The Long and Winding Road

“Let it be, let it be, let it be, let it be. There will be an answer, let it be” ~Paul McCartney (The Beatles)

Released on May 8, 1970, The Beatles came out with their twelfth and final album titled, Let It Be,” almost a month after the group’s break-up (source here). Three weeks after it’s release, I turned 18. And it has been a long and winding road (a title of a song on that album–YouTube video here) ever since then.

It took forty eight years for me to learn a little fact about The Beatles’ title song, “Let It Be” (YouTube video below) that I just found out about yesterday. In the lyrics to the song, Paul McCartney mentions twice “Mother Mary,” and I always thought it was a Catholic religious reference to the mother of Jesus. Turns out that’s not it at all. Paul McCartney’s mother’s name was Mary McCartney, and the “Mother Mary” he refers to in the song is his own mother. How about that, sports fans (or should I say, “music fans”) . . . 🙂

According to McCartney, the song’s reference to “Mother Mary” was not biblical. The phrase has at times been used as a reference to the Virgin Mary, the mother of Jesus Christ. Nevertheless, McCartney explained that his mother–who died of cancer when he was fourteen–was the inspiration for the “Mother Mary” lyric. He later said: “It was great to visit with her again. I felt very blessed to have that dream. So that got me writing ‘Let It Be’.” He also said in a later interview about the dream that his mother had told him, “It will be all right, just let it be.” When asked if the song referred to the Virgin Mary, McCartney has typically answered the question by assuring his fans that they can interpret the song however they like. (Quote source here.)

The opening phrase to the song, “Let It Be,” is “When I find myself in times of trouble, Mother Mary comes to me speaking words of wisdom, ‘Let it be.'” Well, we’ve all found ourselves in trouble from time to time, haven’t we? And James 1:2-12 (NLT) gives us the solution:

Dear brothers and sisters, when troubles of any kind come your way, consider it an opportunity for great joy. For you know that when your faith is tested, your endurance has a chance to grow. So let it grow, for when your endurance is fully developed, you will be perfect and complete, needing nothing.

If you need wisdom, ask our generous God, and he will give it to you. He will not rebuke you for asking. But when you ask him, be sure that your faith is in God alone. Do not waver, for a person with divided loyalty is as unsettled as a wave of the sea that is blown and tossed by the wind. Such people should not expect to receive anything from the Lord. Their loyalty is divided between God and the world, and they are unstable in everything they do.

Believers who are poor have something to boast about, for God has honored them. And those who are rich should boast that God has humbled them. They will fade away like a little flower in the field. The hot sun rises and the grass withers; the little flower droops and falls, and its beauty fades away. In the same way, the rich will fade away with all of their achievements.

God blesses those who patiently endure testing and temptation. Afterward they will receive the crown of life that God has promised to those who love him.

And the Apostle Paul, who was in prison at the time he wrote the following, tells us in Philippians 4:6-7 (NLT):

Don’t worry about anything; instead, pray about everything. Tell God what you need, and thank him for all he has done. Then you will experience God’s peace, which exceeds anything we can understand. His peace will guard your hearts and minds as you live in Christ Jesus.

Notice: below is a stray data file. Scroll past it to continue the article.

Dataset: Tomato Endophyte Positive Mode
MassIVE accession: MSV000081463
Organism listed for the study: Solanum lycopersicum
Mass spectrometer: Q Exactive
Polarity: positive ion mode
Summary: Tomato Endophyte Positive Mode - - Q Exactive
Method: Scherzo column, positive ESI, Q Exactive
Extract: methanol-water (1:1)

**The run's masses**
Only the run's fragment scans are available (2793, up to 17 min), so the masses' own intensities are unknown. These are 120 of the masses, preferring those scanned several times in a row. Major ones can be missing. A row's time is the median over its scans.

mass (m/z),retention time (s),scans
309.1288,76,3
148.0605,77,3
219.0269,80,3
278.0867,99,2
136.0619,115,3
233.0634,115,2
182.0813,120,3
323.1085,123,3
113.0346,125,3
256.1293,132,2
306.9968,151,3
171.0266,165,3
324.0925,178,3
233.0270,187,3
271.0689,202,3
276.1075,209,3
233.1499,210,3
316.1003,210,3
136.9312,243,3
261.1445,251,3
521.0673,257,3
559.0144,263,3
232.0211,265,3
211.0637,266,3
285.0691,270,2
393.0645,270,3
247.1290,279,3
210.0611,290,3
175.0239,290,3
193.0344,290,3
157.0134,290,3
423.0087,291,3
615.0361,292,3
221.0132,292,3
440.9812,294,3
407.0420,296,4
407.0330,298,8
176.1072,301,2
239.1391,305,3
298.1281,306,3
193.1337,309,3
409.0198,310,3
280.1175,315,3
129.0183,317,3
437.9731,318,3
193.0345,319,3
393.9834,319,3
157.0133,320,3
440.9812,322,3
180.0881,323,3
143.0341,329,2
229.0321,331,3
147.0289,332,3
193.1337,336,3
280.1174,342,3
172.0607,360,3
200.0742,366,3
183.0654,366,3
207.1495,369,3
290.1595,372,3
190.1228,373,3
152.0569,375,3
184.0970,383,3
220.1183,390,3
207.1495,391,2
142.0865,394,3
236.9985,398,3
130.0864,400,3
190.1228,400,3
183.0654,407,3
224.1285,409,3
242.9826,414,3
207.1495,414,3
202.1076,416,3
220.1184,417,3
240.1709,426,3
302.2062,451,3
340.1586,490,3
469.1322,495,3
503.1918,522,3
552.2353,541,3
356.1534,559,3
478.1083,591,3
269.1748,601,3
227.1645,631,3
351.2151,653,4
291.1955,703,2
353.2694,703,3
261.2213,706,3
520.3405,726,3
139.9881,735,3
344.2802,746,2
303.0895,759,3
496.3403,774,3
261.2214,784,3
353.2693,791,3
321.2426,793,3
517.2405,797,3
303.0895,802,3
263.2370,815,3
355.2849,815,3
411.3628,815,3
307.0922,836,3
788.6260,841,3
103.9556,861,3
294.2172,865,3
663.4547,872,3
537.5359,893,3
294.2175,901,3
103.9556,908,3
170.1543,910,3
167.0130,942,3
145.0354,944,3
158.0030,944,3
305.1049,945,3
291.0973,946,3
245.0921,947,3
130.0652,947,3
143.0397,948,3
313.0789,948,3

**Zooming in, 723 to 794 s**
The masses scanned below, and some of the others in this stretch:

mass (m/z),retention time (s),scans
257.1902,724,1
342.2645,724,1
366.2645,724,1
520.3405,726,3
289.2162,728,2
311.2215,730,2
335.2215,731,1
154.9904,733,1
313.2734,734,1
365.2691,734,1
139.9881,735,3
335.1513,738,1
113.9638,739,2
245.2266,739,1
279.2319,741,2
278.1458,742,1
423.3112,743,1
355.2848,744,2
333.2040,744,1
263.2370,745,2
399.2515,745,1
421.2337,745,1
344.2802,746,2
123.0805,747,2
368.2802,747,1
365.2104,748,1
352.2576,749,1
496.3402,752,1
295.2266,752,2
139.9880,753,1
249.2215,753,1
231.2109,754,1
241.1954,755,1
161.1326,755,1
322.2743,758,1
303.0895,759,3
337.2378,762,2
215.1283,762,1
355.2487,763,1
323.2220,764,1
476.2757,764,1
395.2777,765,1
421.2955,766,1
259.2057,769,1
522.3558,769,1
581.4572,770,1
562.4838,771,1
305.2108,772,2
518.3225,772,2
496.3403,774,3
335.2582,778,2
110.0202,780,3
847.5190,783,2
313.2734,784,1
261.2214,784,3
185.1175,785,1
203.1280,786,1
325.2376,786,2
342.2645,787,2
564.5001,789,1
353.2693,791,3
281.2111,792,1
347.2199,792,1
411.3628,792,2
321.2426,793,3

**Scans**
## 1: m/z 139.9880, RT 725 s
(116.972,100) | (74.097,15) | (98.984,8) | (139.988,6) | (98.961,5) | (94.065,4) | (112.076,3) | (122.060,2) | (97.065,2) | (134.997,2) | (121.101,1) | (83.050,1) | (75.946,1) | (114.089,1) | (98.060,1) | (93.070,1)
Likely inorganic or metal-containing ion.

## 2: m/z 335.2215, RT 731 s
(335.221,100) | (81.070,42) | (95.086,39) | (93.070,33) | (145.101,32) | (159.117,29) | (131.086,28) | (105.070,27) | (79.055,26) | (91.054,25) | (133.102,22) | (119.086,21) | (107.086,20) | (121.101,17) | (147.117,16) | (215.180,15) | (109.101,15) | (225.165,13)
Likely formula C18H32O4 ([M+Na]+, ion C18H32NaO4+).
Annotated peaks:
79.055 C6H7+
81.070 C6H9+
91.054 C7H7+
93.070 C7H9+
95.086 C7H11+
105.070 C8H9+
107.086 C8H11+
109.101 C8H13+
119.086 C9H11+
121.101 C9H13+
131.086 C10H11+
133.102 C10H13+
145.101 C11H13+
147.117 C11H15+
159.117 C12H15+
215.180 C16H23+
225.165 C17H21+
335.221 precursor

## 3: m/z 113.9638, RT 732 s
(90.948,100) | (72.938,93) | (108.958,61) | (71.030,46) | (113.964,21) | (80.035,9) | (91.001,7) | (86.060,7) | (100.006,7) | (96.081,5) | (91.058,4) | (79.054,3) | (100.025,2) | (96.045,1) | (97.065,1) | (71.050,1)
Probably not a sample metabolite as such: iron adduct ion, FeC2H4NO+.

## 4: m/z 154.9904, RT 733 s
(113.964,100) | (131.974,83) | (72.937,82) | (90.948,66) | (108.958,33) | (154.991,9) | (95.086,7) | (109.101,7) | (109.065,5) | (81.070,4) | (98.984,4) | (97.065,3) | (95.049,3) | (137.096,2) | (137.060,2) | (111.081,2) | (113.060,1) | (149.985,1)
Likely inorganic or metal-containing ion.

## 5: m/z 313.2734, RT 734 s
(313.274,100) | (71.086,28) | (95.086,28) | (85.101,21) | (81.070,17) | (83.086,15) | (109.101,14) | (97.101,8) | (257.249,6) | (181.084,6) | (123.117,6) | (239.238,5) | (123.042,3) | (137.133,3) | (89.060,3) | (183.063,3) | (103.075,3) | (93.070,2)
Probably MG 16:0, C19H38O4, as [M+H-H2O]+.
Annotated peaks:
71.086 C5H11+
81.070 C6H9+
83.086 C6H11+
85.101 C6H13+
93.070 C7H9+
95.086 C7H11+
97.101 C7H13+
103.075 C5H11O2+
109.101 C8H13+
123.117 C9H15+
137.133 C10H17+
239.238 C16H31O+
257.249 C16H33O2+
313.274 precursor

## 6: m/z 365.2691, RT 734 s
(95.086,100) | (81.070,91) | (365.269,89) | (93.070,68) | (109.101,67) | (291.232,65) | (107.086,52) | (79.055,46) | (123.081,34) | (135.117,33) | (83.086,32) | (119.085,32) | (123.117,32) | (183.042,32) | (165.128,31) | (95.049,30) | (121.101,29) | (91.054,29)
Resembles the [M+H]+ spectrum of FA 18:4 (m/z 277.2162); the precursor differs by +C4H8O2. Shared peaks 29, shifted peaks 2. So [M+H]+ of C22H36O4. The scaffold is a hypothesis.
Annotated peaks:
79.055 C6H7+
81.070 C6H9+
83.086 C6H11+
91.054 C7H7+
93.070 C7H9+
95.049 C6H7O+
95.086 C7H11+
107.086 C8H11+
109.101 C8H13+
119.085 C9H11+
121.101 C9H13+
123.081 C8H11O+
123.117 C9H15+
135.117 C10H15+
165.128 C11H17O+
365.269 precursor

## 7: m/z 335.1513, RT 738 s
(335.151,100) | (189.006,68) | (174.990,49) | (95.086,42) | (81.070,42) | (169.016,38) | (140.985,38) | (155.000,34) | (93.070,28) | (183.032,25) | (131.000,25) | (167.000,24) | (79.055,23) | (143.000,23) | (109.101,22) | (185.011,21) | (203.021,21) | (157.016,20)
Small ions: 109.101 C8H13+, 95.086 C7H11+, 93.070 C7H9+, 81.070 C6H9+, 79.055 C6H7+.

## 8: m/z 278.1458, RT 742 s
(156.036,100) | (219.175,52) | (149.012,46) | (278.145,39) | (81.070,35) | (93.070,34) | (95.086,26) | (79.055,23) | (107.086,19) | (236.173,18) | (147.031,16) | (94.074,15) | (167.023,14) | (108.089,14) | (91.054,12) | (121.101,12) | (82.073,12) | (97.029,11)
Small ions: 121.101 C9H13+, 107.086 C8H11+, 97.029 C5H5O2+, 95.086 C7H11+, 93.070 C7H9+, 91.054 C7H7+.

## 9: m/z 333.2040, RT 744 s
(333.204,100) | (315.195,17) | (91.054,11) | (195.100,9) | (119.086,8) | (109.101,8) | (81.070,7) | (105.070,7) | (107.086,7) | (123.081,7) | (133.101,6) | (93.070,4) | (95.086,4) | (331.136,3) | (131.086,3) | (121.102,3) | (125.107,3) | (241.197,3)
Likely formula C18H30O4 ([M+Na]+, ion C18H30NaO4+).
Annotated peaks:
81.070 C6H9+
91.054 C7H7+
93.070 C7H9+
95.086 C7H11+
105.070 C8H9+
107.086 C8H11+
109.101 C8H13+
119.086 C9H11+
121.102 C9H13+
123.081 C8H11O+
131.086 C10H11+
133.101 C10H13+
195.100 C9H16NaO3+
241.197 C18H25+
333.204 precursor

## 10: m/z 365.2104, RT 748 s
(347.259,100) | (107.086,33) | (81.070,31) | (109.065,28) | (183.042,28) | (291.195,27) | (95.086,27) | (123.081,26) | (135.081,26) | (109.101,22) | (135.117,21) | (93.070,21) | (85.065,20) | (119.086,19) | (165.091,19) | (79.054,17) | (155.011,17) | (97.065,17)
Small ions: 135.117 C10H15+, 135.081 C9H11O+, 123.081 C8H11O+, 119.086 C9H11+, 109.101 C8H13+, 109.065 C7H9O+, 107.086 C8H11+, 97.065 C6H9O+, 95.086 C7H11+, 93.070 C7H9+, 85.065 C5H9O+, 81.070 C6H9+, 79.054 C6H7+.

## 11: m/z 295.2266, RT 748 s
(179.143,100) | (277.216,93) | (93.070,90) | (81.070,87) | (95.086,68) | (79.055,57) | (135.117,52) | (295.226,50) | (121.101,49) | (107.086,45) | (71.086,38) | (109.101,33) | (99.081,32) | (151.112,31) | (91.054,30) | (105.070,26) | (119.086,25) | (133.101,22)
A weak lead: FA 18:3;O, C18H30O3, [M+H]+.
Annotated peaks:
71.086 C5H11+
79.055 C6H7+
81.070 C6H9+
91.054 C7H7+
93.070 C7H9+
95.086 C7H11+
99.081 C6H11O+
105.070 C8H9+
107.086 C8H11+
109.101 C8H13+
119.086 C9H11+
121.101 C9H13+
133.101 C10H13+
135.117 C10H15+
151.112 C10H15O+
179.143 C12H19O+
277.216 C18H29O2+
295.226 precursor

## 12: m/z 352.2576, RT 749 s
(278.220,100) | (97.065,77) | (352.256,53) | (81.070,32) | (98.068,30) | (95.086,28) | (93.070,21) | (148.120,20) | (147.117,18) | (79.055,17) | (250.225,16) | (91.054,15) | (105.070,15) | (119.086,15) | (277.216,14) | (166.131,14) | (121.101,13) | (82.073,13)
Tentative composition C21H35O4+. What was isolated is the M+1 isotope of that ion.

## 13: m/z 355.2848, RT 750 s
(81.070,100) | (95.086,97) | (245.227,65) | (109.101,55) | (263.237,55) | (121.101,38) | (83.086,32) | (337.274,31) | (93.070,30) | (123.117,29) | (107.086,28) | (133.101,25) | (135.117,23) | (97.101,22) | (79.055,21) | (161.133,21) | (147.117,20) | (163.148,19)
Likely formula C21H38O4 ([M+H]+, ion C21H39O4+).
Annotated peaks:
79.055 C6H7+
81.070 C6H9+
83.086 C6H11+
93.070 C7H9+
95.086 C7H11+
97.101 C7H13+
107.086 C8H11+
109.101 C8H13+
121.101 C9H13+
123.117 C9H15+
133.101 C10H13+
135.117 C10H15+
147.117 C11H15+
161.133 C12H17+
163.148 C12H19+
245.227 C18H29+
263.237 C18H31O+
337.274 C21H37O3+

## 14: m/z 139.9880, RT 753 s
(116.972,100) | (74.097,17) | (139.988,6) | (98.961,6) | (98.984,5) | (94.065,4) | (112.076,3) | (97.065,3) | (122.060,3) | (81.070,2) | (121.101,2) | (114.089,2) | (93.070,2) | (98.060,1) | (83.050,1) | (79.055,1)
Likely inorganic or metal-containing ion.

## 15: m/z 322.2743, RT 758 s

One doesn’t live a long time without discovering that we travel down a lot of different roads in life, and some take us in very unexpected places we never dreamed we’d be (whether good or bad places). The road I’ve traveled for the past decade certainly wasn’t one I ever expected to be traveling. Yet for those of us who aren’t skeptical about God, we know, as Romans 8:28 (NIV) reminds us:

…That in all things God works for the good of those who love him, who have been called according to his purpose. 

And that James 4:13-14 (NIV) reminds us:

Now listen, you who say, “Today or tomorrow we will go to this or that city, spend a year there, carry on business and make money.” Why, you do not even know what will happen tomorrow. What is your life? You are a mist that appears for a little while and then vanishes.

Life is fragile, and the road is long and winding. Regardless of the situations we might find ourselves in right now, 1 Corinthians 13:4-8 (NIV) reminds us to let love rule in our lives, no matter what is going on:

Love is patient, love is kind. It does not envy, it does not boast, it is not proud. It does not dishonor others, it is not self-seeking, it is not easily angered, it keeps no record of wrongs. Love does not delight in evil but rejoices with the truth. It always protects, always trusts, always hopes, always perseveres.

Love never fails….

Life lived out as a Christian looks very different from what we see in our everyday world. gives us insight into what the life of a Christian looks like:

The Christian life is supposed to be a life lived by faith. It is by faith that we enter into the Christian life, and it is by faith that we live it out. When we begin the Christian life by coming to Christ for forgiveness of sin, we understand that what we seek cannot be obtained by any other means than by faith. We cannot work our way to heaven, because nothing we could ever do would be sufficient. Those who believe they can attain eternal life by keeping rules and regulations—a list of do’s and don’ts—deny what the Bible clearly teaches. “But that no one is justified by the Law in the sight of God is clear, for, ‘The just shall live by faith’” (Galatians 3:11). The Pharisees of Jesus’ day rejected Christ because He told them this very truth, that all their righteous deeds were worthless and that only faith in their Messiah would save them.